Wednesday, September 7, 2005

Problems with the Values Survey

The values survey is dificult. The comments I receive will be in this blog.

From David Pearce Snyder

After first learning survey design at RAND, I sent out several Delphi polls quite similar in content and length to your Value Survey. Everyone responded to the first several surveys, with considerable grumbling, because they were required to respond. After that, my typical response rates were 1% to 3%, and my RAND mentor, Olaf Helmer, told me that, unless there were tangible incentives, people simply wouldn't respond to such lengthy inquiries. Market researchers routinely offer rewards to get folks to respond to much shorter polls.

With respect to your particular survey, I (myself) would not find the 126 (!!) dimensions covered by your inquiry relevant to my decision to participate in an innovation commons. The 4 criteria that motivate my interest/desire to participate in a collaborative dialogue are:

[1] Does the subject matter merit the commitment of my limited time and attention?

[2] Do I have something valuable to contribute on the topic?

[3] Do I currently have the time and attention available to devote to creating meaningful input, given the other immediate demands on my time and attention?

[4] If I do not put in my particular 2-cents, is it likely that others will do so? (In other words, is my input likely to be unique?)

Were I to have answered "Yes" to my own 4 questions with respect to your values survey, it would have taken me a weekend or more to have agonized over how I felt about each of your subtly nuanced categories: e.g. "Community/Personalist" vs. "Community/Supportive." These criteria may have meaning to other folks, but I haven't any way of judging their feelings. For me, the 4 criteria listed above are all that matter. And, the value survey only gets a "yes" answer from my Question #1.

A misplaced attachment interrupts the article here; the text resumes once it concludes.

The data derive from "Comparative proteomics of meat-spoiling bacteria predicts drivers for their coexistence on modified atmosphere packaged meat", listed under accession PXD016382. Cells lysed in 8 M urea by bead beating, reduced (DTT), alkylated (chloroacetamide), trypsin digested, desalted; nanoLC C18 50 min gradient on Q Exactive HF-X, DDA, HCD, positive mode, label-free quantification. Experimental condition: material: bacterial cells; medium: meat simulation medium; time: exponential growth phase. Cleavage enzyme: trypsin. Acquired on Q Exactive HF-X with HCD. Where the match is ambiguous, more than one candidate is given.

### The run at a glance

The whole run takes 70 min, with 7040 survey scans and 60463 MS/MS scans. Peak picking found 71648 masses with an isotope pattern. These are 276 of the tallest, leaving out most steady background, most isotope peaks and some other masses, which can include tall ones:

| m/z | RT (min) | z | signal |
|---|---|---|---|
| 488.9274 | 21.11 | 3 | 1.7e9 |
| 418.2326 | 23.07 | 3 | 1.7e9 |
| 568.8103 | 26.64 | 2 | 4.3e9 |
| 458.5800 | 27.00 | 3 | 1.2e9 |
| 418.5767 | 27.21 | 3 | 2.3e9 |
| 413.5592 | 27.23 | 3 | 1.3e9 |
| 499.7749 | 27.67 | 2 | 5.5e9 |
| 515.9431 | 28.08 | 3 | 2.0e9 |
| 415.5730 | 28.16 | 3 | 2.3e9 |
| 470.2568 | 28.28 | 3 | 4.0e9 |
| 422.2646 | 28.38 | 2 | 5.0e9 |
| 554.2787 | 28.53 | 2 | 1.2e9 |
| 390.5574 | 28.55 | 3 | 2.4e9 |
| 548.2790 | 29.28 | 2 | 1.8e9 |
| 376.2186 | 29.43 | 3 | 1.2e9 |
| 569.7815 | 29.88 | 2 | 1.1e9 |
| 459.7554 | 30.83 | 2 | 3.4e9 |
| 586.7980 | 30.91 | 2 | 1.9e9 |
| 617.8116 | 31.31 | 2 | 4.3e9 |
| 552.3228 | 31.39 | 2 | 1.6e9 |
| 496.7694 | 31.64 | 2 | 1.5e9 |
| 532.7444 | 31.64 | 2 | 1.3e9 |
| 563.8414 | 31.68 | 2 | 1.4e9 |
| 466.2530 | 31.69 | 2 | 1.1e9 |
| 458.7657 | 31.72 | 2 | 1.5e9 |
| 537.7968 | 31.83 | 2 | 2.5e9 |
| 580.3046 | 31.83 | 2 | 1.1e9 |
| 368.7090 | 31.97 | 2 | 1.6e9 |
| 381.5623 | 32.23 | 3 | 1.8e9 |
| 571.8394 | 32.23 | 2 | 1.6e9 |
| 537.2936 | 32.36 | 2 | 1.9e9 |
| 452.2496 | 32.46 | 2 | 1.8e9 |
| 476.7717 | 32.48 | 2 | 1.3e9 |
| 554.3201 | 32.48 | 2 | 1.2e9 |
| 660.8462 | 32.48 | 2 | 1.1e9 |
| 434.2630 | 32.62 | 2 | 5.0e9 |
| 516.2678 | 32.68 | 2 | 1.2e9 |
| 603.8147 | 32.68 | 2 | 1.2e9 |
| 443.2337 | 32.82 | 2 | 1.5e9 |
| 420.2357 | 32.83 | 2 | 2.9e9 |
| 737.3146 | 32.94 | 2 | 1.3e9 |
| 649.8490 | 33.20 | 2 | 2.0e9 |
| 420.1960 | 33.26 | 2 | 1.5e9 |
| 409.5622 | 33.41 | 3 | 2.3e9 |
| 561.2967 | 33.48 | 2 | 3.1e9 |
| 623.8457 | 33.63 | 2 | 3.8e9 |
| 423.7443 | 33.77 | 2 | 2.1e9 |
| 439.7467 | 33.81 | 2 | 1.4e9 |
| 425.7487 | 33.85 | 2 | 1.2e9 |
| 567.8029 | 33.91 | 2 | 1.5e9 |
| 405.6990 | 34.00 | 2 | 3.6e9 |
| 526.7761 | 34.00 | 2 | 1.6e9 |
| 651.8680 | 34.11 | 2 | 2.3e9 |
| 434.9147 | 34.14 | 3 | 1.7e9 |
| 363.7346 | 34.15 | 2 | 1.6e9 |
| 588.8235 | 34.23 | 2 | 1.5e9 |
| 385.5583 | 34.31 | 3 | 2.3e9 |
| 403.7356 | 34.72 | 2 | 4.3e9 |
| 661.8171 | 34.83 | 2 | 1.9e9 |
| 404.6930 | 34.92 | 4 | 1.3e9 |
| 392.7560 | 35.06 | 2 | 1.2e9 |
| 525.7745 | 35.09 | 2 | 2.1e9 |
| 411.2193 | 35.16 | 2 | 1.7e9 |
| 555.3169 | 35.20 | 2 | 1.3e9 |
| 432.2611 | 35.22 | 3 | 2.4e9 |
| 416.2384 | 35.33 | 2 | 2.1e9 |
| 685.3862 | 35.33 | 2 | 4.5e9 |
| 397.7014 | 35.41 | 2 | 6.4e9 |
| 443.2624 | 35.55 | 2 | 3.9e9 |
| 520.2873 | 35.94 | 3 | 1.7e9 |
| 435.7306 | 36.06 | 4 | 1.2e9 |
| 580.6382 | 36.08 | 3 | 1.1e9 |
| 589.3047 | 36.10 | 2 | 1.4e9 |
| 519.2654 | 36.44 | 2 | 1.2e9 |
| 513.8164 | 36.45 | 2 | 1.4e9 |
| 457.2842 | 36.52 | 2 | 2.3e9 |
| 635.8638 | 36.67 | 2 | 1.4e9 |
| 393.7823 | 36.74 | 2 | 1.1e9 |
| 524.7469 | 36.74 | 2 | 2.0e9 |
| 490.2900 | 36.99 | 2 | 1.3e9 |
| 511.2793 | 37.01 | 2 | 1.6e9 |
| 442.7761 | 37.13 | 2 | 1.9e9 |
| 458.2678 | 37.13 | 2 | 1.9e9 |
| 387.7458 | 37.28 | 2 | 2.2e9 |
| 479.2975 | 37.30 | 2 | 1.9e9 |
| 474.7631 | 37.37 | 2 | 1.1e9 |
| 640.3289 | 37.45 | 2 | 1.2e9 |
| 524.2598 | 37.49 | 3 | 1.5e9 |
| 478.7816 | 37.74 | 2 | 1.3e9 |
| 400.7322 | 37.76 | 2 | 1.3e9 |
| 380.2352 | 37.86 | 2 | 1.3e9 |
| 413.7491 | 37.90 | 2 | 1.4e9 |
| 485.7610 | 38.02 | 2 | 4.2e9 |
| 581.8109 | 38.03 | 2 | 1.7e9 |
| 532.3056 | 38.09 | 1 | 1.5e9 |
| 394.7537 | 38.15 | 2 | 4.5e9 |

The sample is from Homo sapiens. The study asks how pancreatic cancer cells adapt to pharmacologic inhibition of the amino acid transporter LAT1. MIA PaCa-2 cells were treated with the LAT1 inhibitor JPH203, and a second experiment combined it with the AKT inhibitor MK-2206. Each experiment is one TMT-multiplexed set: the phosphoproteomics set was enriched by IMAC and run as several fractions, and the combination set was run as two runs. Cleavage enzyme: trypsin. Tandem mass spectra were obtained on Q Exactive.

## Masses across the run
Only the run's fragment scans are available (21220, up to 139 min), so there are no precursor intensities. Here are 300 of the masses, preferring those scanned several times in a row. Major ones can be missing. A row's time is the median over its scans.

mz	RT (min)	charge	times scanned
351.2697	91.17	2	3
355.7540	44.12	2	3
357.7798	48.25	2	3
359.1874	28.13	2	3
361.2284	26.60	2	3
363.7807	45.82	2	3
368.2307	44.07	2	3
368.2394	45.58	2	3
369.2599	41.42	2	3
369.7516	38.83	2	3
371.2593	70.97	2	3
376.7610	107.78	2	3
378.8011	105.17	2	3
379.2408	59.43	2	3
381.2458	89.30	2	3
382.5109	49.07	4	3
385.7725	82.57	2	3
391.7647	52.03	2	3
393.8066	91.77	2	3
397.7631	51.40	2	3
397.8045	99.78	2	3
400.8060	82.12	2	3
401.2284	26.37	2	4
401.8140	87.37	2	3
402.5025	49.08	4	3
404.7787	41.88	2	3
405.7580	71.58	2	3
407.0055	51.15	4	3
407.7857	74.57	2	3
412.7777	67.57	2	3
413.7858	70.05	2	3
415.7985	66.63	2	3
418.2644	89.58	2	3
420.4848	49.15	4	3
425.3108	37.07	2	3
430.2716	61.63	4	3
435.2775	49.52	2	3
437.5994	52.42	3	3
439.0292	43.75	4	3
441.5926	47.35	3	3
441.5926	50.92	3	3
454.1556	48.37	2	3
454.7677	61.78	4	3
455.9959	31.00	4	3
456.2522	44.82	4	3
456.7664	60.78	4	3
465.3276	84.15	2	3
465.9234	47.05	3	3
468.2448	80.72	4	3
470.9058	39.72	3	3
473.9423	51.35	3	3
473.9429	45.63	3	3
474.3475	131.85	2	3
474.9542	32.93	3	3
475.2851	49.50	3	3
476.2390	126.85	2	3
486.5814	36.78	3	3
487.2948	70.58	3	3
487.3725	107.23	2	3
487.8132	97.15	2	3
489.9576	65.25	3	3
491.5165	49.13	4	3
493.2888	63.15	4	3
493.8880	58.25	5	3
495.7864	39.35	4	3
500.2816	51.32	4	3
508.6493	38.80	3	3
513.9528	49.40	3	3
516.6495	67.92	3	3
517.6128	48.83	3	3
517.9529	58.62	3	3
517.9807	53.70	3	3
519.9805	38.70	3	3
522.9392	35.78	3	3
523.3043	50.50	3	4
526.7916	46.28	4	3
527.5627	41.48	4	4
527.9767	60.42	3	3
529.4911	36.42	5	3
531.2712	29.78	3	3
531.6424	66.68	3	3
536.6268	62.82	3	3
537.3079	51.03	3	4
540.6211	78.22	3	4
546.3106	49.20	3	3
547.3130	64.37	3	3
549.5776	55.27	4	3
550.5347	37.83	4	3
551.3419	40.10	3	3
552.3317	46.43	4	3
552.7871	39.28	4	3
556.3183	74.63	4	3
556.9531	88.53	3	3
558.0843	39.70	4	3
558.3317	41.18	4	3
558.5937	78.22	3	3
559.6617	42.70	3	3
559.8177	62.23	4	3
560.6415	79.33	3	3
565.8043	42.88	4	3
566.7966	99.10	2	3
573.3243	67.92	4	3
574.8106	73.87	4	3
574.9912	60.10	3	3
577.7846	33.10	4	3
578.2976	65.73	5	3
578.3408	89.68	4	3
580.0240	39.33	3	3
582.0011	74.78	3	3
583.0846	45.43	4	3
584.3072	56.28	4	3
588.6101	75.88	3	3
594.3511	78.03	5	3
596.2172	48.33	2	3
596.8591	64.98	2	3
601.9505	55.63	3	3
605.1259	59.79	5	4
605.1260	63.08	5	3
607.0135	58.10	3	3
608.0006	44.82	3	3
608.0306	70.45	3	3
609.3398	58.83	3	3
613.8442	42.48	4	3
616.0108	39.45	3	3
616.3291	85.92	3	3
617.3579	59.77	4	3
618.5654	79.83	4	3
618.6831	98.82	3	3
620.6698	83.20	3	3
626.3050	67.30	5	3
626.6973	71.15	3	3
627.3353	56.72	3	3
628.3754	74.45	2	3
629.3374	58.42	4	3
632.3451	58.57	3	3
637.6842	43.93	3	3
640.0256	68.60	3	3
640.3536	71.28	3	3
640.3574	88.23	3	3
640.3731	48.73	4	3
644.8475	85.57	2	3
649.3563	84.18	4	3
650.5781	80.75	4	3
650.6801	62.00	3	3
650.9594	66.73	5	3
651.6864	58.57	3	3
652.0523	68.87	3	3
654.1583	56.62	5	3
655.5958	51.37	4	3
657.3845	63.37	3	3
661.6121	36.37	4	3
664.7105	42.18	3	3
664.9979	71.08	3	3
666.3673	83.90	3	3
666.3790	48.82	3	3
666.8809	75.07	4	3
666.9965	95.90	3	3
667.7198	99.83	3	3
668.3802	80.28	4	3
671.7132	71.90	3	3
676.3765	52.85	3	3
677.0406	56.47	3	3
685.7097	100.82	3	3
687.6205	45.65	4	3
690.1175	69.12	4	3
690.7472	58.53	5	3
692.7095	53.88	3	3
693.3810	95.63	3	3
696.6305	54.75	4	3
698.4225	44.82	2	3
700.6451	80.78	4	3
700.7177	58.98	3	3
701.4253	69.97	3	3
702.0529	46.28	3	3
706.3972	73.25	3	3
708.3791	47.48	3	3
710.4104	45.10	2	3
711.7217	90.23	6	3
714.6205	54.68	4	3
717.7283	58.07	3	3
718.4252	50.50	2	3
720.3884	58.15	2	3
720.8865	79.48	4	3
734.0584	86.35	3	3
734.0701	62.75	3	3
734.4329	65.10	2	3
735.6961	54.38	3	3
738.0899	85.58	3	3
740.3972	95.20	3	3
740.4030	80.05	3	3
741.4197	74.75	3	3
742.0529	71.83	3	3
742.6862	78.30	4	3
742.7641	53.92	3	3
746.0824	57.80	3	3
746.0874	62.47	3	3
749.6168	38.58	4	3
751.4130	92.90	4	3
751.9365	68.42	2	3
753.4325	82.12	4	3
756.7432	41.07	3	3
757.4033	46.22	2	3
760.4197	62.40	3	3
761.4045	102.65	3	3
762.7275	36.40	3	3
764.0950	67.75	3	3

My bottom line assessment of the survey is that it's waaay tooo loooong and much too me-tic-u-lous to evoke meaningful/useful responses from anybody.

From Mark Fox

The reason I didn't take the survey is because I am too stupid to understand it :) I read the questions and had to re-read them several times. Then I couldn't easily make a connection with what I thought the question meant related to an innovation commons. I guess I don't understand the intent. I was confused on how a question abount morales, likeability, and religious beliefs applied to an innovation network.So because I didn't understand it really, I chose not to complete it and throw in meaningless answers.Just my feedback, I can go look at it again.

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